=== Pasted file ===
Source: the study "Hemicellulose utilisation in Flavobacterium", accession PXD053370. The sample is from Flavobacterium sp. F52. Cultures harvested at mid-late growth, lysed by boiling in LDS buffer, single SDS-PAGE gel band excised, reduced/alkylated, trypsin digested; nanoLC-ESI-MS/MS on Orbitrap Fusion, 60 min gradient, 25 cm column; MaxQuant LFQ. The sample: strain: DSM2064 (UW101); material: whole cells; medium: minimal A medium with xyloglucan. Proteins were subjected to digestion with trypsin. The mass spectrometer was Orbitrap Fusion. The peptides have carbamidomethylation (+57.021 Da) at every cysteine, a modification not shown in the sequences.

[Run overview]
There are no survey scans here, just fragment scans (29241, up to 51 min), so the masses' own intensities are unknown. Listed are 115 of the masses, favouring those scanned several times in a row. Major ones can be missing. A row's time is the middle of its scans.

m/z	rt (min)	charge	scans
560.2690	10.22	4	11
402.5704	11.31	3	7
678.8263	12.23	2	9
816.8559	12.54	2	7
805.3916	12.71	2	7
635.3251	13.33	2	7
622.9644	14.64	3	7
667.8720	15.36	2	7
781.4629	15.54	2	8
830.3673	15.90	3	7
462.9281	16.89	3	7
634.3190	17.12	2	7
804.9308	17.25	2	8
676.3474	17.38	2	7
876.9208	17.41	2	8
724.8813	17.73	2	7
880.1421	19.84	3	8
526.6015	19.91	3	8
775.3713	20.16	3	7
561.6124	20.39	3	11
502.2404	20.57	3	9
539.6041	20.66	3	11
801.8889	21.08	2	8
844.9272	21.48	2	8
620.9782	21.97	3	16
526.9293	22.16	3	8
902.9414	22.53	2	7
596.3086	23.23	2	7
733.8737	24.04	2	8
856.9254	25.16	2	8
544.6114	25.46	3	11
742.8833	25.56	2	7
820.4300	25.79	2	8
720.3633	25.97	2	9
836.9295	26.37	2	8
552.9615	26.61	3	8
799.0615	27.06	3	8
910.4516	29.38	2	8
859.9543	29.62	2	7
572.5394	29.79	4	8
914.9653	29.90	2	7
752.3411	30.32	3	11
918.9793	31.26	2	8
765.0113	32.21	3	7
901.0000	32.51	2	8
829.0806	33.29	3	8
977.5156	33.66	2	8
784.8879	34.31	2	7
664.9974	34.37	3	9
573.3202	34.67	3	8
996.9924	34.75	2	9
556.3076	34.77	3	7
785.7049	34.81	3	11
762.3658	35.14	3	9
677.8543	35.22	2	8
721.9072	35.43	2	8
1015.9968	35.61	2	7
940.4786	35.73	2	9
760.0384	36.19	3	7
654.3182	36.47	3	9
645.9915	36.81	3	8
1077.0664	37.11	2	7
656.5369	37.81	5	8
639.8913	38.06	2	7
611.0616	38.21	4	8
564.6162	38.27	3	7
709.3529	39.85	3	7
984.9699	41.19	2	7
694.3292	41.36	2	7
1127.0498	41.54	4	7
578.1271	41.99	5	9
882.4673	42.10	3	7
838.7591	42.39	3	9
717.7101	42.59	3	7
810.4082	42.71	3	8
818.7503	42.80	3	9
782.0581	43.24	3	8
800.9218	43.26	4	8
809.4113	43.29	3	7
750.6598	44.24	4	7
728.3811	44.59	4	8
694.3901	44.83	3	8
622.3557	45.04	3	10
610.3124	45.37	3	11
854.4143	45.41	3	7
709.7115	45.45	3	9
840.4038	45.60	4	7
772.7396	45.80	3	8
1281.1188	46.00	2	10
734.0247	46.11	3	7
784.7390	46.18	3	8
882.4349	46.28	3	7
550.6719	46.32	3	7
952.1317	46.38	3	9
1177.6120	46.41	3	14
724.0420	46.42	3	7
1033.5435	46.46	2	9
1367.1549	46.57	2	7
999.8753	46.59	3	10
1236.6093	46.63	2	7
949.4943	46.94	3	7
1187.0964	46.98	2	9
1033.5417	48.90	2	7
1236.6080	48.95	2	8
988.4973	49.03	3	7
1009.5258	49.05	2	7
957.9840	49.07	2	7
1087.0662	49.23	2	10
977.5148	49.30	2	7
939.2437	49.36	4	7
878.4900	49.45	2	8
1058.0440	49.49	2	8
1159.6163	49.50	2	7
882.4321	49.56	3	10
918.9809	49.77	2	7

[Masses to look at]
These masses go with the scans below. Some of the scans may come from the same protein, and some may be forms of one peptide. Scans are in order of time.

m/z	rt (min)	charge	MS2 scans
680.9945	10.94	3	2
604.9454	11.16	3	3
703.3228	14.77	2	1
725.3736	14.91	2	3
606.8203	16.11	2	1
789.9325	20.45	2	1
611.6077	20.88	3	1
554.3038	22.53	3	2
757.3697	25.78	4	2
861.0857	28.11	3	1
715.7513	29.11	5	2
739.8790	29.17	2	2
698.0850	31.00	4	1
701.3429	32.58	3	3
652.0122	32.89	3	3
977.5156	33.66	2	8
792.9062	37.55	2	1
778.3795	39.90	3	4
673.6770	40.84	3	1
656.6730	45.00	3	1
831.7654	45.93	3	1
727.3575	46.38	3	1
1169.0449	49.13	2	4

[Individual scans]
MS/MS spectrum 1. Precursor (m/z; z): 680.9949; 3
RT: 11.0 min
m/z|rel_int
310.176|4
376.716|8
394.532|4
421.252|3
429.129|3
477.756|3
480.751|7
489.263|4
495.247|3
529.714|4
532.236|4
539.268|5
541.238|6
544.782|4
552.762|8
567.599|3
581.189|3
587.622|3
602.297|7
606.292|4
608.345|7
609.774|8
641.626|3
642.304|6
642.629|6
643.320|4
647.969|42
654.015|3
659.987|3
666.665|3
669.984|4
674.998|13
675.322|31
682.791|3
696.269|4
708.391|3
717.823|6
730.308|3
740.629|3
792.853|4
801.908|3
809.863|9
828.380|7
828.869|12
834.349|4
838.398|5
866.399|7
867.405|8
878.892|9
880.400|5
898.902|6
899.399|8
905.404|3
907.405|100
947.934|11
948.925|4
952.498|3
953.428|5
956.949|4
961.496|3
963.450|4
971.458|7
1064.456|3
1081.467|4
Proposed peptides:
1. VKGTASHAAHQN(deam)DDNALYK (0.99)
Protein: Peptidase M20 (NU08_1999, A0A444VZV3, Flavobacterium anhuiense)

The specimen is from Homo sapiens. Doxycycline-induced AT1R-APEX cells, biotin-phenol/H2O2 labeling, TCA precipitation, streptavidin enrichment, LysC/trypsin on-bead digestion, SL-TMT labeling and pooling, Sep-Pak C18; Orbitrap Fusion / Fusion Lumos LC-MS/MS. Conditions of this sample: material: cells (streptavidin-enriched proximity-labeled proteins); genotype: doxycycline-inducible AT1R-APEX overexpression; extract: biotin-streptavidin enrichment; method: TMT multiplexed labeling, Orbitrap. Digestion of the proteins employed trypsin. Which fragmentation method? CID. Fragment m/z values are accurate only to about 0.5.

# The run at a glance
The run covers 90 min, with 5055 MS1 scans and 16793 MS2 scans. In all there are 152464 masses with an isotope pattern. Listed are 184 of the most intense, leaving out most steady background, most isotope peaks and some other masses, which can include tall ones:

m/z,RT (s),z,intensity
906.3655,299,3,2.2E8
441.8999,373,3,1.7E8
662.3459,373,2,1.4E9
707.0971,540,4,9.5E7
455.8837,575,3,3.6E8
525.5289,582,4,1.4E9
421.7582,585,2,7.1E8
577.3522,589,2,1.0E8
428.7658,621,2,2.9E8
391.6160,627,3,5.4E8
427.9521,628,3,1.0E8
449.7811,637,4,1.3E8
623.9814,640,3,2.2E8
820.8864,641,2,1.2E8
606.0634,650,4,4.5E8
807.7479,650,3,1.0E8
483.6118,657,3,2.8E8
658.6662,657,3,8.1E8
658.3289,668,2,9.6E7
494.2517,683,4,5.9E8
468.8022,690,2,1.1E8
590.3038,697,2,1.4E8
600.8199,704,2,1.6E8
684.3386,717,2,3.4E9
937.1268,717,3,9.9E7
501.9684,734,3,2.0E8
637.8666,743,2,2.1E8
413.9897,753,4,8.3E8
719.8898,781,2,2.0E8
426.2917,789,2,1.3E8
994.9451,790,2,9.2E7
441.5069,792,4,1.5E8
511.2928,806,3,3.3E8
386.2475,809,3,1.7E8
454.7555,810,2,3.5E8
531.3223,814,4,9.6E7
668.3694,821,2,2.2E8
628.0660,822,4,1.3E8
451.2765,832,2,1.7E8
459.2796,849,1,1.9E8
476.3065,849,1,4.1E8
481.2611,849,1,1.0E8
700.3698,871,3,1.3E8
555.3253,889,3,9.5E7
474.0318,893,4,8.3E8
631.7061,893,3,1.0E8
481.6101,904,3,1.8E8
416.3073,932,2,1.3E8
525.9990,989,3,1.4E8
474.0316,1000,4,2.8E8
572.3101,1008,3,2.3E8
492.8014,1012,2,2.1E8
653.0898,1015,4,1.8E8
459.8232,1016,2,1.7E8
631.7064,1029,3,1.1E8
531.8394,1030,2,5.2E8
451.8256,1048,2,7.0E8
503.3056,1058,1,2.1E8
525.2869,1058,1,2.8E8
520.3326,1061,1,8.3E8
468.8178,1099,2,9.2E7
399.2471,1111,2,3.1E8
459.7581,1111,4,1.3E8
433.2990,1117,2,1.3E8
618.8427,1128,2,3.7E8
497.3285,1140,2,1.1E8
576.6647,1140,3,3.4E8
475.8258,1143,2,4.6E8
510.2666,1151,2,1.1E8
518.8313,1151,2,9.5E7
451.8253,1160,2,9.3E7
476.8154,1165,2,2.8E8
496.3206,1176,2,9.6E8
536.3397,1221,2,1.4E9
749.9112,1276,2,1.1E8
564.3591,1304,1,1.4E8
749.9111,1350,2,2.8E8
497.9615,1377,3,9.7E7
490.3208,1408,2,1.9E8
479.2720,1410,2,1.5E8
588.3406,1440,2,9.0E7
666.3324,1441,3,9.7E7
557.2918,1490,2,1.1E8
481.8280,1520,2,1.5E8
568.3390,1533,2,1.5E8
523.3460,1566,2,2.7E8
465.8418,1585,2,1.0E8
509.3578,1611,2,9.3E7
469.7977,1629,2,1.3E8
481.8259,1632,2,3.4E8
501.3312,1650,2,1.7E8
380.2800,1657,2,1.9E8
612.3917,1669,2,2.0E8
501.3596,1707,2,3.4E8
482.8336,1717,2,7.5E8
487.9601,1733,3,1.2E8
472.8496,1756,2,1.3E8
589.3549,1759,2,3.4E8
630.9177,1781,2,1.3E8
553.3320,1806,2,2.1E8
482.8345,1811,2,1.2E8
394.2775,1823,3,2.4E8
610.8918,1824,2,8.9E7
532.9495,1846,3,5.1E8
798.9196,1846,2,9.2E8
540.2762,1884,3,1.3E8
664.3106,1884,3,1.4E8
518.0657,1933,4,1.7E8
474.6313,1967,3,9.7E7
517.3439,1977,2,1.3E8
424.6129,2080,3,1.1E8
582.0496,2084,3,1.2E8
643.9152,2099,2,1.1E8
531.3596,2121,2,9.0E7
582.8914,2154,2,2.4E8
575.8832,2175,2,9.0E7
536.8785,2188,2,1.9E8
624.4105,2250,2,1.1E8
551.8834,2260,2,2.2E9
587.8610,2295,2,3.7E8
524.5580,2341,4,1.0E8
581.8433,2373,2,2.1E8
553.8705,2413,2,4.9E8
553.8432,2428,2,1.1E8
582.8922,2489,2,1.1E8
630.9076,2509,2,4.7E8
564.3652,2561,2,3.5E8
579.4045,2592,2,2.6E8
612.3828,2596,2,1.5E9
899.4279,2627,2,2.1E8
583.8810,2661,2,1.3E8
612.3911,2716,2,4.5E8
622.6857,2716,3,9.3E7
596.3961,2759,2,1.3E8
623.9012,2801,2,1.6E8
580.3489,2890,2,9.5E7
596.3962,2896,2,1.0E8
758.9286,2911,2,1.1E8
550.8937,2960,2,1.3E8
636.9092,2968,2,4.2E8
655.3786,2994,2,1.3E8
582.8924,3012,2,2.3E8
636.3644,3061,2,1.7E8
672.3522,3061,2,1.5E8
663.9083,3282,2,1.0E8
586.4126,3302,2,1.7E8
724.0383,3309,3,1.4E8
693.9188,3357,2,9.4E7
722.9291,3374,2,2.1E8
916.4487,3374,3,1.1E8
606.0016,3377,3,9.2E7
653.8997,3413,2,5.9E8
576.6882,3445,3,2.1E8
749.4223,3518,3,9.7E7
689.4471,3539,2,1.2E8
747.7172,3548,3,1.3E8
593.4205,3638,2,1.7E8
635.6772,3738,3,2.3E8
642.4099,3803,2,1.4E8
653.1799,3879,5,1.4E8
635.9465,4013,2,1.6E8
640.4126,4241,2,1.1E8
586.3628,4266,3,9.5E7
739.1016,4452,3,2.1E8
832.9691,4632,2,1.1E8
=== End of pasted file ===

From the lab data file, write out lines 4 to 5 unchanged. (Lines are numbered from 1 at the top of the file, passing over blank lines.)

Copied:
m/z	rt (min)	charge	scans
560.2690	10.22	4	11